This week marks the first anniversary of the launch of Wealthfront’s software-based financial advisor. We have come a long way in the past year toward our audacious goal to democratize access to high quality financial advice. The speed and the distance we’ve traveled are due to the tremendous support of our clients and the incredible contributions of our Wealthfront team. Thank you!
It’s always fun to take a moment and reflect on where you’ve come from and where you are going when you’ve reached a milestone. On Dec. 1, 2011, we launched a low-cost service to create and manage diversified portfolios, using a well-established concept in finance called Modern Portfolio Theory.
Our approach got a huge endorsement this year, when the renowned economist Burton Malkiel joined our team as Chief Investment Officer. With Burt’s help and the help of another highly respected academic, Paul Pfleiderer, the C.O.G. Miller Distinguished Professor of Finance at Stanford Graduate School of Business, we made significant improvements to our risk assessment algorithms and the rigor of our asset allocation model.
Tax-loss harvesting and other features
Over the past year, we added many features to our service. Here’s a quick review:
• We added electronic bank transfer (ACH) so that you can now fund your account more conveniently.
• We added automated scheduled deposits, which allow you to use dollar-cost averaging to avoid some of the risks of the market’s highs and lows, and to enforce a savings routine on yourself.
• On Oct. 9, 2012 we added continuous tax-loss harvesting. Even high-end private wealth management accounts do not offer continuous – as opposed to year-end – tax-loss harvesting.
• We now offer our clients individual, joint and trust taxable accounts, and a variety of IRAs. We also support 401(k) rollovers.
• For the sake of simplicity, we now provide our service free of commissions and other ancillary fees. Compare this to other brokers and advisors who hide so many fees in their statements and disclosures that you need to be a detective to find them and a PhD to understand them.
• We offer our clients actionable, data-driven advice through our Knowledge Center on topics including college savings, which are the best tech companies to build a career, how you should be compensated, the role of your home in asset allocation and whether you should make angel investments.
Adam Nash joins
As an aside, I believe this data-driven advice is only possible because of the technical talent we’ve attracted to our company. Wealthfront is built on a fantastic engineering team, which has been widely recognized for its technical contributions including continuous deployment. In the past year, we have succeeded in marrying that talent with deeply experienced investment professionals.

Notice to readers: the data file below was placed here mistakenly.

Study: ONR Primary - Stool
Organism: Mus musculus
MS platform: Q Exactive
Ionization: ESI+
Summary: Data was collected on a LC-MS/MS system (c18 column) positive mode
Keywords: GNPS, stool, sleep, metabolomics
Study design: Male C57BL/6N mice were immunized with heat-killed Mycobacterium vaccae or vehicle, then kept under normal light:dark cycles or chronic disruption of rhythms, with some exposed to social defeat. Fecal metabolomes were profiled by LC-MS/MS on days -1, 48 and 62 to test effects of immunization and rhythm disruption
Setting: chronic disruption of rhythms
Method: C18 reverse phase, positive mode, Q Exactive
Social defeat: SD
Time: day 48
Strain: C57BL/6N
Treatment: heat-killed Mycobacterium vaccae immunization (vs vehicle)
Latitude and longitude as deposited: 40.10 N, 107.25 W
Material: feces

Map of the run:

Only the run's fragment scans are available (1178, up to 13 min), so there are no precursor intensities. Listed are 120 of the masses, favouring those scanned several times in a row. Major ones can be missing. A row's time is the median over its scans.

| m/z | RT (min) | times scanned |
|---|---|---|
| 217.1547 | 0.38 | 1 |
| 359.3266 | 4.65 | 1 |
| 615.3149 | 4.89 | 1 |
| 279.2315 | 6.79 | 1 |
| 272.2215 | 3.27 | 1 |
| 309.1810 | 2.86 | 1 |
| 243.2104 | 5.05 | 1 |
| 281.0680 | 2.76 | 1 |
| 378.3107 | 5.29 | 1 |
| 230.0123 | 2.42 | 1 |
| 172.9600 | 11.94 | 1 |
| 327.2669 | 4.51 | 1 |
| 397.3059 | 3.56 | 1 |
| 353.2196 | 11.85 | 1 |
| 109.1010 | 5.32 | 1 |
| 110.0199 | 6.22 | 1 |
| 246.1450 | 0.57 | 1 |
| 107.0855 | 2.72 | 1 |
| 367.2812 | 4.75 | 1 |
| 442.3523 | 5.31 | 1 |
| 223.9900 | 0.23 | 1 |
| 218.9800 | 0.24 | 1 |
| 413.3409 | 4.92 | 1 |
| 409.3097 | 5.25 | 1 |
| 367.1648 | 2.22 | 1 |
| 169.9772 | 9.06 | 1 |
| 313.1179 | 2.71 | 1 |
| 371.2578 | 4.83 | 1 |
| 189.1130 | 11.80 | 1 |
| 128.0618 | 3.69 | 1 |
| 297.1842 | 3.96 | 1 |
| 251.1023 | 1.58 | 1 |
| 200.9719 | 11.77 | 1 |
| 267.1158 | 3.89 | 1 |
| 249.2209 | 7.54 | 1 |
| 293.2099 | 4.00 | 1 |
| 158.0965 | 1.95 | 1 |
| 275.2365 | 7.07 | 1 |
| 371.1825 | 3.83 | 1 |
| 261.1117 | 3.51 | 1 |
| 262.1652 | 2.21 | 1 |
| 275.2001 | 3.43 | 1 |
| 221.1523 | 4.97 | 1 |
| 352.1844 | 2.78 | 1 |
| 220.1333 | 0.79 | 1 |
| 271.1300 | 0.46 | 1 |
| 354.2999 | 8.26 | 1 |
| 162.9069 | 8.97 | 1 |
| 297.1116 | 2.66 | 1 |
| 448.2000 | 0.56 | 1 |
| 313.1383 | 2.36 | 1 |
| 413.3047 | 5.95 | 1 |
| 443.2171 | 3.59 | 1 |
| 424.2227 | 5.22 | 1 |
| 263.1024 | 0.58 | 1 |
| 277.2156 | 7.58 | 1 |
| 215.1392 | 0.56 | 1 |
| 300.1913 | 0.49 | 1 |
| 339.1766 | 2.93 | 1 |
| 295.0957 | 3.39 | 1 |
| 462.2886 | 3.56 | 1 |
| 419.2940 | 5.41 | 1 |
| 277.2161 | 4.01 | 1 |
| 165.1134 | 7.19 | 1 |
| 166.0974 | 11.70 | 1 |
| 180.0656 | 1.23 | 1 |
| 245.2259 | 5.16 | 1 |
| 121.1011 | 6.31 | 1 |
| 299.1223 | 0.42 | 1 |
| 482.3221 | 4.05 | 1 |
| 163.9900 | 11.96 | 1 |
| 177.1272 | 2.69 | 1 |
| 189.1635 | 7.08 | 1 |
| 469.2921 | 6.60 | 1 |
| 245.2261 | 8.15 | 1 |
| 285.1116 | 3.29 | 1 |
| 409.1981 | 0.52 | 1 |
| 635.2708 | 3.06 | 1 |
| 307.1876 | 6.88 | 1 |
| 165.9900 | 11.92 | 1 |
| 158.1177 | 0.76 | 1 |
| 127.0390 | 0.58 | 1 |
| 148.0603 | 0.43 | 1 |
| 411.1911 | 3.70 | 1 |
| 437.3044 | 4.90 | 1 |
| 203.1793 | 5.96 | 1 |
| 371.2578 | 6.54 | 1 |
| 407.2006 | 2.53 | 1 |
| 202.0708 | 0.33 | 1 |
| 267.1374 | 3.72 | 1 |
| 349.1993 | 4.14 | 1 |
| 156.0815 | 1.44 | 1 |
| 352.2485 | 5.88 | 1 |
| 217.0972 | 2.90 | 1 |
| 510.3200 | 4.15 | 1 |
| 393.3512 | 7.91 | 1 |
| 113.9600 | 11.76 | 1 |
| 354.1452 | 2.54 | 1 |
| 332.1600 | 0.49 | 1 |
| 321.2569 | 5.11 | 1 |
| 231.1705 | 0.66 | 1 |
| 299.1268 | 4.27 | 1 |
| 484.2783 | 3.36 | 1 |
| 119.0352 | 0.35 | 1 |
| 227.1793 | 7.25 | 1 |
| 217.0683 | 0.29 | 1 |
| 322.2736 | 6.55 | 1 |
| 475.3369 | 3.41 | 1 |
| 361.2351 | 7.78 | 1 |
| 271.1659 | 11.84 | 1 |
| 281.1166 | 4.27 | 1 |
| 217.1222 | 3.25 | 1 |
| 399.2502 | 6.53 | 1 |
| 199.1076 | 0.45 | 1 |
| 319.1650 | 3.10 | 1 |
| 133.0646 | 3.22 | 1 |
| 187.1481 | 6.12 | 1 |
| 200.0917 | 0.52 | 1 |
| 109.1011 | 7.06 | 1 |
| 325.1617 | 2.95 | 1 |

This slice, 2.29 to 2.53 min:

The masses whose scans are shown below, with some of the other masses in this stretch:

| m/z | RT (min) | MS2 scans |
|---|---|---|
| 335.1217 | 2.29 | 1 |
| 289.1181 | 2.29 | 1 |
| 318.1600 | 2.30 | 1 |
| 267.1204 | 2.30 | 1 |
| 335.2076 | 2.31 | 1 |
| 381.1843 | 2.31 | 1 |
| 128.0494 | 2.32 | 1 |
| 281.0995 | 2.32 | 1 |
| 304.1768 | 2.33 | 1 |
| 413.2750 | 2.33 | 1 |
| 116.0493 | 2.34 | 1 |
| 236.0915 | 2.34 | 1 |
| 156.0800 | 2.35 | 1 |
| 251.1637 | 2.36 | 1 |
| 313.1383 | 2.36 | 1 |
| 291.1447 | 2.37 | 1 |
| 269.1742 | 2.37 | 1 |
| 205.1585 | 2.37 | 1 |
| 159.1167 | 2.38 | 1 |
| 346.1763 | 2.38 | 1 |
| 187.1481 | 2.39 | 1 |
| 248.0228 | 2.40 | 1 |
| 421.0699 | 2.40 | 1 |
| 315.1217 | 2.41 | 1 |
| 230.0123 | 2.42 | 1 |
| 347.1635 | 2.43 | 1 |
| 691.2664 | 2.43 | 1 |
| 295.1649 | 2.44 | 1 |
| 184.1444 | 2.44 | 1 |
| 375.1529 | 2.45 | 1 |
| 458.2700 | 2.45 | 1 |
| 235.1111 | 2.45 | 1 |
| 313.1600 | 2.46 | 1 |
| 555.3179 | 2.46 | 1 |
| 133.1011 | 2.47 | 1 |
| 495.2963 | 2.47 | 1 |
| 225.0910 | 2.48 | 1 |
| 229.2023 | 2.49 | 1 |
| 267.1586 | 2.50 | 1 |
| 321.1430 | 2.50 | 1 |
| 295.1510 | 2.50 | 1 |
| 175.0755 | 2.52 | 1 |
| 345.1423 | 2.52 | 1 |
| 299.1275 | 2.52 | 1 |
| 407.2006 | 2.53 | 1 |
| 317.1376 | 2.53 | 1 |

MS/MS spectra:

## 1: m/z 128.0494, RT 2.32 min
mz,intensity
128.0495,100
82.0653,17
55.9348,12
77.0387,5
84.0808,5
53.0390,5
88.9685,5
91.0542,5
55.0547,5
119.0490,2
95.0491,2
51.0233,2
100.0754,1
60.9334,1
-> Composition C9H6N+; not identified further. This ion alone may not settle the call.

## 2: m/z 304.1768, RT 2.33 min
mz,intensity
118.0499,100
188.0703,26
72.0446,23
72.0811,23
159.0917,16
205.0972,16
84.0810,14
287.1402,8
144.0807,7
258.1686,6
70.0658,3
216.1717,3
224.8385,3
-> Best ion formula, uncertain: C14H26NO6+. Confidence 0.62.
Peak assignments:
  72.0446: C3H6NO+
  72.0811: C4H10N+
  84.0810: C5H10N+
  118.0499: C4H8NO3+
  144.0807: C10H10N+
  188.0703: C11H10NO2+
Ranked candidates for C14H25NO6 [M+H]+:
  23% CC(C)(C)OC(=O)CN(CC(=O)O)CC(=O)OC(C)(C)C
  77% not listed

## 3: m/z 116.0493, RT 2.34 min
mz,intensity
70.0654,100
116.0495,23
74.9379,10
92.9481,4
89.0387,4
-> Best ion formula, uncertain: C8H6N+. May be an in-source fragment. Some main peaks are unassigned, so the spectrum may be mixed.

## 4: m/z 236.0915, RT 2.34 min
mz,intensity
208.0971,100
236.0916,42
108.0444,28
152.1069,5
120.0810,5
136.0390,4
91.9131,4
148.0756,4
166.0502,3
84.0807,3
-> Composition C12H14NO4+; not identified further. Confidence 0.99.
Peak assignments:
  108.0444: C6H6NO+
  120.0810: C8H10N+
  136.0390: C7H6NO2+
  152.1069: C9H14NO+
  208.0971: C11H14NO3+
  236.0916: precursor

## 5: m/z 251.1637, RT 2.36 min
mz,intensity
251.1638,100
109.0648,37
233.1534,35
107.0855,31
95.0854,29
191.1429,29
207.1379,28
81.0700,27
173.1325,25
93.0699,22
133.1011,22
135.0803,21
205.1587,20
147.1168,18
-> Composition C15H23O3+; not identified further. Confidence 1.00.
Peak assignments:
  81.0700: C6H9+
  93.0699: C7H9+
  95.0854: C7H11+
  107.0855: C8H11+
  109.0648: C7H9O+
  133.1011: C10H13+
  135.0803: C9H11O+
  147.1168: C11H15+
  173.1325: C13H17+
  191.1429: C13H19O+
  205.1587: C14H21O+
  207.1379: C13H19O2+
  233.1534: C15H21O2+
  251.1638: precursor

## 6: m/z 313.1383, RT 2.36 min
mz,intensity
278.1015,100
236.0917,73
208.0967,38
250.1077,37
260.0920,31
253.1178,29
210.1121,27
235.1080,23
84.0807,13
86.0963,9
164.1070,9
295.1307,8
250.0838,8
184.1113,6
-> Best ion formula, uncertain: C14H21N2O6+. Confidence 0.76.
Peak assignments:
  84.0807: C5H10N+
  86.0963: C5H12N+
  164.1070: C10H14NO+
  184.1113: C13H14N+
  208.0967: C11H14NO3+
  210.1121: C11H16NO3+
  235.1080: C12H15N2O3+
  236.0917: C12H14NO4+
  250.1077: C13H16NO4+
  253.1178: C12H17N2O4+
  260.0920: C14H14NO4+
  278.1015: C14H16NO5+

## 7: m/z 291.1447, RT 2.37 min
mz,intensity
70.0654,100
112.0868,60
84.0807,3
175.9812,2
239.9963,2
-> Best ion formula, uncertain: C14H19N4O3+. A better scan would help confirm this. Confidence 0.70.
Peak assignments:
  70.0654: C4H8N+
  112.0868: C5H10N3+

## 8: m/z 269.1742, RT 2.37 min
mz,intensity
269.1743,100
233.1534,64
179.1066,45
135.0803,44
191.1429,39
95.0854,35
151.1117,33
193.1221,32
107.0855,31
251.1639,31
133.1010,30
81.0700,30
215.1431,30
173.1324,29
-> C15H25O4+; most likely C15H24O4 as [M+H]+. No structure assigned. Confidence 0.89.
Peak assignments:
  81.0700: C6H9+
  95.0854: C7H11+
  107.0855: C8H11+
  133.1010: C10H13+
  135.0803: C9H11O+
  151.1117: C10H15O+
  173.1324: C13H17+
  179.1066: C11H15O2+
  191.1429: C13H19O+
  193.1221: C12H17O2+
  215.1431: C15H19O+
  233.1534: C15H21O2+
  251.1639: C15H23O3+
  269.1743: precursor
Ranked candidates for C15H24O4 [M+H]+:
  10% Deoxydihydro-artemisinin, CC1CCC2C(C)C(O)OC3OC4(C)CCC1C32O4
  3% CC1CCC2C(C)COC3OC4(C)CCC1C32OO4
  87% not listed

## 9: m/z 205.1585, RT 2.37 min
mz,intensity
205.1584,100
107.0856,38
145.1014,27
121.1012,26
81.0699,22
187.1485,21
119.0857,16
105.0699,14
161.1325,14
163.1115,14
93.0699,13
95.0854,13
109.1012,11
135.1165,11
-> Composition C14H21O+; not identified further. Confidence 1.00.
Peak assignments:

The SEC rules prohibit us from quoting our satisfied clients or promoting their reviews. (The regulations that, in effect, protect the incumbents and make it harder for new companies to succeed are one of the great day-to-day frustrations of running a finance startup.) I’ve heard from hundreds of people at our seminars that they are trying our service, and our new assets continue to grow at a consistent rate of at least 15% a month.
This week, we announced that Adam Nash, an executive who played a key role in driving growth and product innovation at LinkedIn and eBay, joins us as our chief operating officer. Adam will oversee engineering, product and marketing at Wealthfront.
I can assure you we are not resting on our laurels. Our rate of innovation is increasing, and we plan to continue our rapid rate of new feature development. We continue to offer free seminars for companies that want to help their employees invest their savings. Talking to people in our market helps us shape our product roadmap.
Our strategy is informed by our mission to democratize access to high quality financial advice. We take this challenge very seriously. We want to build a great company by doing well for our clients.
We have a number of great new ideas in the development hopper to both improve and simplify our service, but would greatly appreciate hearing from you. Please email me at andy@wealthfront with any enhancements or new ideas you would like to see us implement.
We look forward to many more happy anniversaries.
Nothing in this blog should be construed as tax advice, a solicitation or offer, or recommendation, to buy or sell any security. Financial advisory services are only provided to investors who become Wealthfront Inc. clients pursuant to a written agreement, which investors are urged to read carefully, that is available at www.wealthfront.com. All securities involve risk and may result in some loss. For more information please visit www.wealthfront.com or see our Full Disclosure. While the data Wealthfront uses from third parties is believed to be reliable, Wealthfront does not guarantee the accuracy of the information.
This blog is not intended as tax advice, and Wealthfront does not represent in any manner that the outcomes described herein will result in any particular tax consequence. Prospective investors should confer with their personal tax advisors regarding the tax consequences based on their particular circumstances. Wealthfront assumes no responsibility for the tax consequences to any investor of any transaction. Investors and their personal tax advisors are responsible for how the transactions in an account are reported to the IRS or any other taxing authority.